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Screwing over the Non-resident (or not)?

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Look Wisconsin screwing over the nonresident crossbow hunter again...lol

Still half of what we charge NR for an archery permit. As it should be. If they don't like it. I would be more than happy to see us residents have it to ourselves and pick up the rest of the tab.
 
Idk squat about nonresident hunting… I stay in my own lane…

I have a freezer full of game and adding a turkey before long! How anyone could hunt 4 states for 12 different species spending thousands in the process just to struggle to eat all that is beyond me…
Just because we are hunting all over the country doesn’t mean we are good at it.
 
Hunt any state you want, FOR FREE!!
Most of us won’t get one anyway. So save the license and tag fees, go out to Idaho, camp for a week and freeze your Christy off. Eat crappy freeze dried meals, don’t get enough rest, drink too much, rub shoulders with all the other hunters in the pumpkin patch. Take a camera instead of a gun.
Now, if you want to kill sumptin, well, that’s different.
 
Fixed it for you.
OK. As a resident of my state, I still stand on the opinion that nonresidents should receive no more than 10 or 15 percent of tags. The way it is run here benefits the few financially, with resident hunters having fewer opportunities than non-residents in the case of elk. Just go buy a tag from an outfitter, you say? Many if not most outfitters off-reservation here will not sell a tag to or guide a local, for fear the local will then turn around and hunt the honey hole himself next year, or tell his buddies. The guided hunt is where the money is for the landowner, and is almost exclusively the purview of the non resident hunter.

David
NM
 
Disagreeing with the premise does not mean non residents don’t understand.

Well said.

@Big Fin, I wonder if the fact that you’re seeing this subject more and more often on your forum may instead be a sign that many NR’s actually are gaining a better understanding of how things are set up- and they are realizing it’s kind of a scam in many cases.

I did enjoy the video piece, well balanced and I do appreciate you addressing a touchy topic straight on.
 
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If you look at the odds on the powerball, it's kind of a scam, tax on stupid as some refer to lottery tix. People spent $105 billion on lottery tix last year, humans just see an opportunity, not sensibility. There will never be a shortage of NRs buying tags, even at double the current cost of tags here in Co. I'd be willing to bet Wyoming could add another 1k to a special elk tag and they would still sell every single tag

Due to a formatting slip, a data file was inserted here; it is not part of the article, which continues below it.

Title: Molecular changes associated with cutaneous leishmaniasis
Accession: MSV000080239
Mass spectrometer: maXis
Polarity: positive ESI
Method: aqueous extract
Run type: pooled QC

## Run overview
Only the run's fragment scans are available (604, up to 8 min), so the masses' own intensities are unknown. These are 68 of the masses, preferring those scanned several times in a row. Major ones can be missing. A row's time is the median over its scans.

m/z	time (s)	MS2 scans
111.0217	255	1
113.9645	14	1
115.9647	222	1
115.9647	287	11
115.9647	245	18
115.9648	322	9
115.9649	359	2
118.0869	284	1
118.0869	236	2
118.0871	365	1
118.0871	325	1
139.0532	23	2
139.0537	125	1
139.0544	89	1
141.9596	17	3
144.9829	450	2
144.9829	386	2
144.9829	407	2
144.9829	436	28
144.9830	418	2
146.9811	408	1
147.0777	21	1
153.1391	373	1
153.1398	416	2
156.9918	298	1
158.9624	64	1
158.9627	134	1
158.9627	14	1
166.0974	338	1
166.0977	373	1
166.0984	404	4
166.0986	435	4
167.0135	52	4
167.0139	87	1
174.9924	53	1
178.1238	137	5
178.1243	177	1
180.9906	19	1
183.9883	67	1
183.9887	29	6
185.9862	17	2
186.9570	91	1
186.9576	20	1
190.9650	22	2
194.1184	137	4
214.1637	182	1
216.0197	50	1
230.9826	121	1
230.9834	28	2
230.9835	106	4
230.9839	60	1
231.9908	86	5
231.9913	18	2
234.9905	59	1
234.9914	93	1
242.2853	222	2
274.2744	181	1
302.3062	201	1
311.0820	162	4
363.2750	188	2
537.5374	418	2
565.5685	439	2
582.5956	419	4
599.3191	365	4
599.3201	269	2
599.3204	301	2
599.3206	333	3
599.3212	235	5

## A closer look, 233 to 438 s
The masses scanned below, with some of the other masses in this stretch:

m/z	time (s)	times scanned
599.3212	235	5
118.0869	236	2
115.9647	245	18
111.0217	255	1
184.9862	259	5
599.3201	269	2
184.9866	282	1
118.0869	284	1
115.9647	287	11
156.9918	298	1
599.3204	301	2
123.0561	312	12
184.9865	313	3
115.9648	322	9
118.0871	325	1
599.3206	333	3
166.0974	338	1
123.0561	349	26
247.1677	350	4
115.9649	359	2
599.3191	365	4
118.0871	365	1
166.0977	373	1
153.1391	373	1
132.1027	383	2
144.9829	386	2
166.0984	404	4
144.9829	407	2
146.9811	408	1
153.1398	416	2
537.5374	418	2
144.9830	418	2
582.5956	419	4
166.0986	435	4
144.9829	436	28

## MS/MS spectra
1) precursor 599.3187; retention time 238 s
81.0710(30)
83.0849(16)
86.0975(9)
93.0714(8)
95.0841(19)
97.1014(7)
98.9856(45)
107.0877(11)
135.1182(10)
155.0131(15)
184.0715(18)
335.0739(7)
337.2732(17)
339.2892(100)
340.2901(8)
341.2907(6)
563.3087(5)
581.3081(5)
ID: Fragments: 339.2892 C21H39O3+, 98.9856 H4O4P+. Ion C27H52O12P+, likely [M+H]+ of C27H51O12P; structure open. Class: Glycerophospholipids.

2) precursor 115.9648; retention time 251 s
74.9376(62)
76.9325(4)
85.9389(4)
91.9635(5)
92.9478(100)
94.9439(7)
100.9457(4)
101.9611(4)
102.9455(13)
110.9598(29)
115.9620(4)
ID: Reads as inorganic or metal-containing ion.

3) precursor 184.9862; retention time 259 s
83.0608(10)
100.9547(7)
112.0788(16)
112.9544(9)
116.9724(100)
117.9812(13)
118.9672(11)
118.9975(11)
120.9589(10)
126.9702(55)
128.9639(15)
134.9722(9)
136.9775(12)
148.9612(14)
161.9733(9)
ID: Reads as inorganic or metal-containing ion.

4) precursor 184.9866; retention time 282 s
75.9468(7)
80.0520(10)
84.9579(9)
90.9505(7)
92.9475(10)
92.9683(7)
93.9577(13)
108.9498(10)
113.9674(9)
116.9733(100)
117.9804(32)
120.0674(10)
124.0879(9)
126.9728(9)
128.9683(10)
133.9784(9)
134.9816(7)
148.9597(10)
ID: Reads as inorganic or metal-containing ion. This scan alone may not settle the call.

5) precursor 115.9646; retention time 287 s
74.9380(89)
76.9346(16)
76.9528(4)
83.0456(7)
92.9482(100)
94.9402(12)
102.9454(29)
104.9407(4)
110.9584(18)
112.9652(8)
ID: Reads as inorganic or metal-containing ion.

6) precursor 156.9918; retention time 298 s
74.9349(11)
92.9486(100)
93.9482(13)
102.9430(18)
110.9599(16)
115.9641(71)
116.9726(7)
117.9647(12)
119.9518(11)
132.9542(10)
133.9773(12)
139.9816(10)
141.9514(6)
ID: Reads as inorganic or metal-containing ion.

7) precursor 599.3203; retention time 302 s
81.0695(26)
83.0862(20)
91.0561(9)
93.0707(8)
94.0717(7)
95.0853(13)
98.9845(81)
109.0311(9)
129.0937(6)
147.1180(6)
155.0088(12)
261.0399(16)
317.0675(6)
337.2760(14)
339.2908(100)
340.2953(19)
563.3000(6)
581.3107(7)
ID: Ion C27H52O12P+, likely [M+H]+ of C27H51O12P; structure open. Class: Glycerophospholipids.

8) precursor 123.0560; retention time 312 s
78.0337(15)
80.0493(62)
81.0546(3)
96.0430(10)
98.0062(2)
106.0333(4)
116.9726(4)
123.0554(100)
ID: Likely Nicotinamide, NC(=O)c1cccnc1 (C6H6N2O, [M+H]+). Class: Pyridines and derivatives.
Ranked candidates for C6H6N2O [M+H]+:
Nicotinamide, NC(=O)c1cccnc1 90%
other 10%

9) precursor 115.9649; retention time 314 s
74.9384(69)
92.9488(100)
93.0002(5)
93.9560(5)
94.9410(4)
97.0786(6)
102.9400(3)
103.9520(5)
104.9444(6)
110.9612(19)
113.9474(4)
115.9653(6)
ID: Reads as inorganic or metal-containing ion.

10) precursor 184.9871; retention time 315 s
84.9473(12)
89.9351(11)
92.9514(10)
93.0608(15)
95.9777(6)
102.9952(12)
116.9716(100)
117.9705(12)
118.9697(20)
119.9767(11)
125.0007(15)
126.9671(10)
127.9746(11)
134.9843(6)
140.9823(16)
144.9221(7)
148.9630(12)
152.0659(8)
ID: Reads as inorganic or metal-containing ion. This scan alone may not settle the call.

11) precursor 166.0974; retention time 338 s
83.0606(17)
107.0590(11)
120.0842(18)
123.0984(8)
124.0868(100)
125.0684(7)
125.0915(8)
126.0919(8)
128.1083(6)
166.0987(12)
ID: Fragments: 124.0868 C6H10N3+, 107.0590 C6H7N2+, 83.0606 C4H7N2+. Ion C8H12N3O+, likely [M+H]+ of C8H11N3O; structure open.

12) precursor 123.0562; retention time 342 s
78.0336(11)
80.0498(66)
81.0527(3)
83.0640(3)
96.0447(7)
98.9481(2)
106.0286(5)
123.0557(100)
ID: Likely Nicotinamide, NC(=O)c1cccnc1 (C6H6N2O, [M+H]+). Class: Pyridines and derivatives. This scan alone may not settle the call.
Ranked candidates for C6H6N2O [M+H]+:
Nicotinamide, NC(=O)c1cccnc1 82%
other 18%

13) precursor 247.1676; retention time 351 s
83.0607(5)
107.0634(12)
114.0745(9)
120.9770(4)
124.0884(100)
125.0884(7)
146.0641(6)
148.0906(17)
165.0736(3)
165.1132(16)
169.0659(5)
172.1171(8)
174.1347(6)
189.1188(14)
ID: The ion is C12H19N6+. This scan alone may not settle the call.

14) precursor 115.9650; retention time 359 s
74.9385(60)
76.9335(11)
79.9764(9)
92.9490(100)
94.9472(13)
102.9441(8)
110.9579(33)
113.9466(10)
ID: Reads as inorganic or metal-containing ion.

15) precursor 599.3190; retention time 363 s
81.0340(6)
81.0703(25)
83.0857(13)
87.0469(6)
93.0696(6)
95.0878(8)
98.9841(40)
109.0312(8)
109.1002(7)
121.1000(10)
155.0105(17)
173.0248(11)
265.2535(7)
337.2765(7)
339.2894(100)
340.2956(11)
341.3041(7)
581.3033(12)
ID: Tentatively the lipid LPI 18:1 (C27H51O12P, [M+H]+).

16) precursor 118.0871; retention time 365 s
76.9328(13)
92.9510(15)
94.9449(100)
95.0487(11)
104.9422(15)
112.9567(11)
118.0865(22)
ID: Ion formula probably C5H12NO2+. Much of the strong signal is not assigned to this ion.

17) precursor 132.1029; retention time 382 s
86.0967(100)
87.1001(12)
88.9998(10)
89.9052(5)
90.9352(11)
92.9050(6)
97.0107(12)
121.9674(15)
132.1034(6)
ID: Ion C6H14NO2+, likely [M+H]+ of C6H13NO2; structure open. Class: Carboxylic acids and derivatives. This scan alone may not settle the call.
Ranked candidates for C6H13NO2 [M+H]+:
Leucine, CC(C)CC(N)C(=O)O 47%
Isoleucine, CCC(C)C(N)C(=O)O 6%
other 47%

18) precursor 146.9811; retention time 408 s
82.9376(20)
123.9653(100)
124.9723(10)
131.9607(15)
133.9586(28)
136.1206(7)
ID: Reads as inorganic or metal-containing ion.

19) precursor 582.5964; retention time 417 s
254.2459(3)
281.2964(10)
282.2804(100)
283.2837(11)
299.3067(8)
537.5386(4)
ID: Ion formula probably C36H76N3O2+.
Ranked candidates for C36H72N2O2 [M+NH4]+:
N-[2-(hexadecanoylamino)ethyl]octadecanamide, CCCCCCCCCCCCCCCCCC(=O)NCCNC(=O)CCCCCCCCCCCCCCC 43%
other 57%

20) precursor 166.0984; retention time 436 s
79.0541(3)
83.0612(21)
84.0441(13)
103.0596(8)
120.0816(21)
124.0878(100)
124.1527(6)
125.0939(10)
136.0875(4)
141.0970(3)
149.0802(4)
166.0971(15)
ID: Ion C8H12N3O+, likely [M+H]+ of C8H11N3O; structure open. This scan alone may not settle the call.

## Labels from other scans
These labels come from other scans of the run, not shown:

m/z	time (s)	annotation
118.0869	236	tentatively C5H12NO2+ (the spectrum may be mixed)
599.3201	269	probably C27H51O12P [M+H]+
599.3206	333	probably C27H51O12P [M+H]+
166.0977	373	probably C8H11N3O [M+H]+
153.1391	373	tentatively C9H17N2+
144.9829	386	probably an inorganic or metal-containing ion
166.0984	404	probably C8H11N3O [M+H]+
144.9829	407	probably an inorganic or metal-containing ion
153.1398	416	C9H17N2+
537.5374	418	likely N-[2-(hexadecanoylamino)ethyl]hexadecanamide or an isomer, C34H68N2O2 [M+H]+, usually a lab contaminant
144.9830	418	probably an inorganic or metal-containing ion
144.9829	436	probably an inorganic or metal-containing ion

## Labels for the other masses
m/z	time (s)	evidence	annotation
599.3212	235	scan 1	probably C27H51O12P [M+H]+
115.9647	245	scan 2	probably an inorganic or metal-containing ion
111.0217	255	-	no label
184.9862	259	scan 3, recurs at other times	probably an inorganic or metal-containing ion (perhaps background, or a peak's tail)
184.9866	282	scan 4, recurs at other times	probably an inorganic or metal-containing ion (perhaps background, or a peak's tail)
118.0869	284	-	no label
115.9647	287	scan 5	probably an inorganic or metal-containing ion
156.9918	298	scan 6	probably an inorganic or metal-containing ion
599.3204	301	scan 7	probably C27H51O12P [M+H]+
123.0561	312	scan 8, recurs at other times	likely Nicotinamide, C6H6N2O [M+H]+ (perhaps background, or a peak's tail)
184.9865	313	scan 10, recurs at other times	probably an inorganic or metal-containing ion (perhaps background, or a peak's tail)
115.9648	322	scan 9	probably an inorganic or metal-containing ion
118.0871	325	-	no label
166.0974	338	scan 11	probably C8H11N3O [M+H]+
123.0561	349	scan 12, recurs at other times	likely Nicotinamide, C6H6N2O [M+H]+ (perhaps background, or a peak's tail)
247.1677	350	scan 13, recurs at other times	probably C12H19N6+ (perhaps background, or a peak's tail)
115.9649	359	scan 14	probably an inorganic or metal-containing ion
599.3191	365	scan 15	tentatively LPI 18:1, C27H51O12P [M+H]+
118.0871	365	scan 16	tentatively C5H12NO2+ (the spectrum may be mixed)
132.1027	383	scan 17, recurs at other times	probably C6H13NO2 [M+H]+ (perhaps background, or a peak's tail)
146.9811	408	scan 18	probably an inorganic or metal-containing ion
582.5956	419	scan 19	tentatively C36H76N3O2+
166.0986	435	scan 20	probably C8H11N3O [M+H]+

I’m going to put this out for consideration. Many of we HTers throw down app fees, bonus point costs every year in the hope of drawing a permit in which to pursue game on public lands. Over time it becomes thousands of dollars. Well now, follow these links to see how much it costs to pursue the King’s deer in a Scotland red stag hunt on private land this year. I would ballpark a grand for airfare (Dallas to Edinburgh) and maybe three for everything else including gratuity. $4000. Let that marinate in your brain a bit. It’s cheap, right? Considering everything included, it is very “affordable” over donating the same to various State game agencies over several years. Then driving ourselves, lodging/food expenses. Don’t get me wrong, I don’t need to hunt Scottish red deer, but considering the expense to hunt in my own country, we then ask why the hell not?


 
Well said.

@Big Fin, I wonder if the fact that you’re seeing this subject more and more often on your forum may instead be a sign that many NR’s actually are gaining a better understanding of how things are set up- and they are realizing it’s kind of a scam in many cases.

I did enjoy the video piece, well balanced and I do appreciate you addressing a touchy topic straight on.
There might be a better understanding and might be why it is so common in our comments and emails.

And maybe a better understanding does result in people realizing more and more how it is a system designed to favor the residents of said state, and therefore the non-resident is merely along for the ride, however rough that ride might be in terms of cost and low opportunity.

All that said, until the USSC rules differently on these issues, in the states where we are non-residents, we can expect less and less opportunity for more and more cost, as long as two trends continue; 1) rapid resident population increase in the Rocky Mountain states, and 2) reduced herds across the west due to human-causes habitat declines.